mitch mcconnell is urging colleagues to find common ground directing texas senator john cornyn to work with democrats. >> i'm not interested in the same old tired talking points. i'm actually interested in what we can do to make the terrible events that occurred in uvalde less likely in the future. >> reporter: on the table, background checks for gun stores, gun shows and online sales and red flag measures that could allow courts to temporarily remove guns from people deemed dangerous. polls show more than 80% of americans support those policies. but any talk of reform involving guns is a nonstarter for many republicans including texas senator ted cruz. >> is this the moment to reform gun laws? >> you know, it's easy to go to politics. >> but it's important. it's at the heart of the issue. >> i get that that's where the media likes to go. >> it's not. it's where many of the people we have talked to here like to go. >> if you want to stop violent crime, the proposals the democrats have, none of them would have stopped this. >> but why does this only happen in your country? i really think that's what many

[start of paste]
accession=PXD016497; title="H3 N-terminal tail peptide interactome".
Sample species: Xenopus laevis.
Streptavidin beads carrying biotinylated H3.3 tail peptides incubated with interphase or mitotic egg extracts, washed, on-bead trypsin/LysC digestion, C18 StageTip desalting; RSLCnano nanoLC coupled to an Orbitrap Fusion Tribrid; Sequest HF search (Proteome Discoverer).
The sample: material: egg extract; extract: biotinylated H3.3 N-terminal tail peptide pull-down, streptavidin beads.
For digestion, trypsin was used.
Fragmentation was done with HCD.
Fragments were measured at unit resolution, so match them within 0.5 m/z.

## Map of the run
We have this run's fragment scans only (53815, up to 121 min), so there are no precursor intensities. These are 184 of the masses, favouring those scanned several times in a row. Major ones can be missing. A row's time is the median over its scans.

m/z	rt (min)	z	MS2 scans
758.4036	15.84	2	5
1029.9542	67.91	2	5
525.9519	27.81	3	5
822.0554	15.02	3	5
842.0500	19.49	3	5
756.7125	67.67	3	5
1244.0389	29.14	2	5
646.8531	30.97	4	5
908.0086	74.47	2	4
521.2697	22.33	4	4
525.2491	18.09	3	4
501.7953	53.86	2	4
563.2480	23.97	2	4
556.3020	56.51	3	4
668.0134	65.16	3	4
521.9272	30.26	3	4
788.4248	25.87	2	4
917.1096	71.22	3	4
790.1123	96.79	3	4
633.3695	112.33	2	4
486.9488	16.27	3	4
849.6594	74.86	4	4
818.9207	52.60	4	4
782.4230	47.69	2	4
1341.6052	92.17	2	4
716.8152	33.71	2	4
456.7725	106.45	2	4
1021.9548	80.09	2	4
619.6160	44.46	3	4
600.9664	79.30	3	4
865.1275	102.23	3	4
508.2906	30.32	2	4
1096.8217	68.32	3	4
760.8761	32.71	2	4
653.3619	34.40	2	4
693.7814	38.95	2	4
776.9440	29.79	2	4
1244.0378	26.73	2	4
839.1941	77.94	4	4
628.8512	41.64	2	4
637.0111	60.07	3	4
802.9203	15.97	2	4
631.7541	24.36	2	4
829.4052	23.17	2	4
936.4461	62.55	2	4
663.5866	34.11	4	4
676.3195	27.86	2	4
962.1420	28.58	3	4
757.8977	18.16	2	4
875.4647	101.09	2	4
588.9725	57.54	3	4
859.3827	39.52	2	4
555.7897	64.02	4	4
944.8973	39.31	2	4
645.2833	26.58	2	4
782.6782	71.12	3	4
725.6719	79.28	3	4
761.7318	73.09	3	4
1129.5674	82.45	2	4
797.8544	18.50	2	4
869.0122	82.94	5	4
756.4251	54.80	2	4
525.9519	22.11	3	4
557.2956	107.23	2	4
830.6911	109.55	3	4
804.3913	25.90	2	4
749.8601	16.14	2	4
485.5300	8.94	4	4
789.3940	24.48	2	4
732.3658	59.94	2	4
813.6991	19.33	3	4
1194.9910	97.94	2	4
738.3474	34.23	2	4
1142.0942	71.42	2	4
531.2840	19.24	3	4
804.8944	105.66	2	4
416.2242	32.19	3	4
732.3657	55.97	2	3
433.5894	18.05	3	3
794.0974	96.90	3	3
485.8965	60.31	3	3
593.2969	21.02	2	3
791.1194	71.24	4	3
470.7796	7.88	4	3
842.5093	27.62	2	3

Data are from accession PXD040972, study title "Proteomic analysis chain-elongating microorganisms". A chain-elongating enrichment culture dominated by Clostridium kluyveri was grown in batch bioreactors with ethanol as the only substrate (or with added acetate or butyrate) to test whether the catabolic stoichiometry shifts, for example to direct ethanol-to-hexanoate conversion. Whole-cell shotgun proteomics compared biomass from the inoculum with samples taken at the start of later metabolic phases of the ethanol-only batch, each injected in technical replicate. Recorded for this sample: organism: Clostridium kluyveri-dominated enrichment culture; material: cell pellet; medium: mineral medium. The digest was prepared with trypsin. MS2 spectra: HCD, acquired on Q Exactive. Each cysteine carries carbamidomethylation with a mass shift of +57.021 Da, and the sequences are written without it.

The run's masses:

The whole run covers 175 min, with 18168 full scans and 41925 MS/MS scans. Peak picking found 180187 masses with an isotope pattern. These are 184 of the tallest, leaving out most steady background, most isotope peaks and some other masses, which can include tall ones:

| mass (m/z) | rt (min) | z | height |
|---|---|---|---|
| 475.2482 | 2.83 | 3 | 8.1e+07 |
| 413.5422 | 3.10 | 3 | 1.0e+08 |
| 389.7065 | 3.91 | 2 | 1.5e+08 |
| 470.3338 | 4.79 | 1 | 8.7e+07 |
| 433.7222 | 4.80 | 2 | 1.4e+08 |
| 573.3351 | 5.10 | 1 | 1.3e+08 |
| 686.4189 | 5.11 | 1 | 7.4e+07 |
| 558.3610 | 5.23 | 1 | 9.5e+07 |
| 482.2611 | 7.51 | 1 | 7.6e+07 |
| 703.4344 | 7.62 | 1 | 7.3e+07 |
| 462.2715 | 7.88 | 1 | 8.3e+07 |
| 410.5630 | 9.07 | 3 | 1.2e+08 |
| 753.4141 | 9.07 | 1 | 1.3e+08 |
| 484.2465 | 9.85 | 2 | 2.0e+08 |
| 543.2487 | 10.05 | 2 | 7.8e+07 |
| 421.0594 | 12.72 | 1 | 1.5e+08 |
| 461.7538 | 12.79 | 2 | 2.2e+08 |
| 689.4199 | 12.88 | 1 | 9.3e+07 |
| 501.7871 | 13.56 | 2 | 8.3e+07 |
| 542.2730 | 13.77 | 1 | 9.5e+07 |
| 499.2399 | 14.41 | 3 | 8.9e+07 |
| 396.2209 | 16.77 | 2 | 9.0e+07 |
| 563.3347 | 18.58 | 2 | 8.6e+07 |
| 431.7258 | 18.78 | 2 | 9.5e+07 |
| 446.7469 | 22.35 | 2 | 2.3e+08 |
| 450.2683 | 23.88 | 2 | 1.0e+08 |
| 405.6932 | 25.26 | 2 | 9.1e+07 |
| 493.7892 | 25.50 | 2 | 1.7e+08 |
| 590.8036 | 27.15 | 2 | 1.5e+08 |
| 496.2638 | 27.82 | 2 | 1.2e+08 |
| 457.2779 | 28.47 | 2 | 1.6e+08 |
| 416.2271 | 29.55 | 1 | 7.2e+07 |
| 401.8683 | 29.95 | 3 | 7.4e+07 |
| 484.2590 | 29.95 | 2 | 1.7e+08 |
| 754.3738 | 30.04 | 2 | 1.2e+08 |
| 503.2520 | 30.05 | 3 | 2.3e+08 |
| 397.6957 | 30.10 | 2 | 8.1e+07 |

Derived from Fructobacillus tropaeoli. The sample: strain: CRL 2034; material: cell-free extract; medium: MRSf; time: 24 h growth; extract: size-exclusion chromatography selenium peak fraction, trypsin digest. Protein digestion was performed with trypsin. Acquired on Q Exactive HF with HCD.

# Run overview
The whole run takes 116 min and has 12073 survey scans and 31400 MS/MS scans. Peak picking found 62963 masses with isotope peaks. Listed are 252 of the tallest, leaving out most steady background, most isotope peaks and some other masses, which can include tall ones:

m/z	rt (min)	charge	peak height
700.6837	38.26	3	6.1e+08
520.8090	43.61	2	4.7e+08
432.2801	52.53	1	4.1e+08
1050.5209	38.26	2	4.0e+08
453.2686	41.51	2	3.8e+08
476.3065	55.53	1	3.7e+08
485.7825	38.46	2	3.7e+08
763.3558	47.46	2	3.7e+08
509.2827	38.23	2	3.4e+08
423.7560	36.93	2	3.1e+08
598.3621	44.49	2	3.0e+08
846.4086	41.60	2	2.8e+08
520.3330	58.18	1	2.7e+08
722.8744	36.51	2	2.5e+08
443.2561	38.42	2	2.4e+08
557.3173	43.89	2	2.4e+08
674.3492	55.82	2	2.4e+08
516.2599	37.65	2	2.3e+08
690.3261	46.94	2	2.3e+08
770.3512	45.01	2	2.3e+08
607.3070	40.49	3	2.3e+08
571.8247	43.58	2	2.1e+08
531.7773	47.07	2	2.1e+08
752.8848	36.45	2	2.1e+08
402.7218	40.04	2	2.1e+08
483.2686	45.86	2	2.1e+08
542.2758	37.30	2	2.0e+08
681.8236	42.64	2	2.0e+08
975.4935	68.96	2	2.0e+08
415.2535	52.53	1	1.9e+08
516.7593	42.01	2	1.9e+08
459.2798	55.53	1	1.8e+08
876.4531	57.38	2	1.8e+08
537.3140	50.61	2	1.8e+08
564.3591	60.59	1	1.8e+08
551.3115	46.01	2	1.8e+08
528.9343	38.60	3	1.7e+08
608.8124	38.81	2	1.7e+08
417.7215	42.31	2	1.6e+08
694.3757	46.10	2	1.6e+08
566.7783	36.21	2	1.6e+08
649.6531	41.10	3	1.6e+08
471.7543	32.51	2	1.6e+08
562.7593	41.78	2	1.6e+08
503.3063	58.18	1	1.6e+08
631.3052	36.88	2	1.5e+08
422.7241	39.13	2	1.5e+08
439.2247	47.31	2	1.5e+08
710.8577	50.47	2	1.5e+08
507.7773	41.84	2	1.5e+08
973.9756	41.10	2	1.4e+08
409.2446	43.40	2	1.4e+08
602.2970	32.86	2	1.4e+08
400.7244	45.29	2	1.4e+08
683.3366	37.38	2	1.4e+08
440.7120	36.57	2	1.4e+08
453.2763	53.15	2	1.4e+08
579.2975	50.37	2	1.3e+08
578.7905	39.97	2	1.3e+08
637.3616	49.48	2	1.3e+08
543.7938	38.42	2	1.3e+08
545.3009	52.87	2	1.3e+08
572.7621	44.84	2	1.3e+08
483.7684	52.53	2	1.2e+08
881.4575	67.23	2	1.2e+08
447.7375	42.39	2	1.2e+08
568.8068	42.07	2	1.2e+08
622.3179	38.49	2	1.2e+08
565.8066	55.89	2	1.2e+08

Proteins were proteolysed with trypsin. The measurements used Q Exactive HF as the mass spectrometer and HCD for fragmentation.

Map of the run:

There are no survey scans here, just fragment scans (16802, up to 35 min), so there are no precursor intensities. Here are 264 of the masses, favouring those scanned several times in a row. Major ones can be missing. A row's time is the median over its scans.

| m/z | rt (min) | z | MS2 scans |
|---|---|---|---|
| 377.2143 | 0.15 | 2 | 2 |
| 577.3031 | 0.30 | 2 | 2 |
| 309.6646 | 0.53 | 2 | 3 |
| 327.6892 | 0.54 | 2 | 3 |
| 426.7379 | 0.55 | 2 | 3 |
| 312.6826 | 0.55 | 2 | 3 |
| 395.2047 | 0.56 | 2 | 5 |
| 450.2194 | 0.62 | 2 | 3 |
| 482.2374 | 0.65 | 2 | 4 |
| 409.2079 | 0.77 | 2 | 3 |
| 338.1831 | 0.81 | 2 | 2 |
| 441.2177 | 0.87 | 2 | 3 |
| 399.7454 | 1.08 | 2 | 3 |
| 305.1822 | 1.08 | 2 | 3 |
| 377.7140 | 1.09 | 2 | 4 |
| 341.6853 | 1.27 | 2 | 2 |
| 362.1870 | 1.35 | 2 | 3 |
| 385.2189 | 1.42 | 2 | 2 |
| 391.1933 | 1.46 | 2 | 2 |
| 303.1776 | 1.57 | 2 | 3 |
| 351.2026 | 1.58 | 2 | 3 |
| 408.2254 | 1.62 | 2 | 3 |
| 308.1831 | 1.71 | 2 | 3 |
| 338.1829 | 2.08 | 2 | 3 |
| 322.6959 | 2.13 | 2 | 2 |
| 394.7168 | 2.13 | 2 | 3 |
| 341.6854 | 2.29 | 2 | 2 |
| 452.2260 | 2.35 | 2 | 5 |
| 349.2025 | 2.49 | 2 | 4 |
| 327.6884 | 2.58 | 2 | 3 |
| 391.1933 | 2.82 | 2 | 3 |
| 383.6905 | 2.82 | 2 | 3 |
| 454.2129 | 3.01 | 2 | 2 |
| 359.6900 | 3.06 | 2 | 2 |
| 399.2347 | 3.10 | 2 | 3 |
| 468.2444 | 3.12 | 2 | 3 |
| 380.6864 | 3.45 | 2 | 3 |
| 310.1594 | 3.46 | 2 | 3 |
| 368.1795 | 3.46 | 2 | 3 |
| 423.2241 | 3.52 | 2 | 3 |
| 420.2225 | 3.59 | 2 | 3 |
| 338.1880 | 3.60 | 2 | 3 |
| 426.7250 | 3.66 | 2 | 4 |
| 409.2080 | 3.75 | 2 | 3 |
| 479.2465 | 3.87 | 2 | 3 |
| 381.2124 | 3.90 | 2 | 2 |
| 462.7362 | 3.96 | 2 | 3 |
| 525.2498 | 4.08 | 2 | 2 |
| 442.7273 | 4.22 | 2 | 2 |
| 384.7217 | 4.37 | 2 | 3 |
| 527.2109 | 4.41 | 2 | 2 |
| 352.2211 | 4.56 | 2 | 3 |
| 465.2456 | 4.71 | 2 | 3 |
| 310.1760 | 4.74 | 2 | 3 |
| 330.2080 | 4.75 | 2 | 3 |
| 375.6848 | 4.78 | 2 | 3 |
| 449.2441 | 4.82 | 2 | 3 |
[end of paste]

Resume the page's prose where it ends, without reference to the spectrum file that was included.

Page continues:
people around the world just -- they cannot fathom, why only in america. why is this american exceptionalism so awful? >> you know, i'm sorry you think american exceptionalism is awful. >> i think this aspect of it -- >> you know what, you got your political agenda. >> no, it's honestly -- >> god love you. >> mr. cruz, why is america the only country that faces this kind of -- >> you know what -- >> -- mass shooting? >> you can't answer that, can you, sir? you can't answer that. >> why is it that people come from all over the world to america. because it's the freest, most prosperous, safest country on earth. >> it may be the freest. it may be the most -- >> we learned overnight texas governor greg abbott will no longer appear in person at today's nra convention in houston. abbott says he'll return to uvalde to meet with families. and a recorded video of abbott will play at the convention where former president trump and senator cruz are scheduled to attend. andrew. >> all right, ike, thank you. memorial day weekend is upon us marking the unofficial start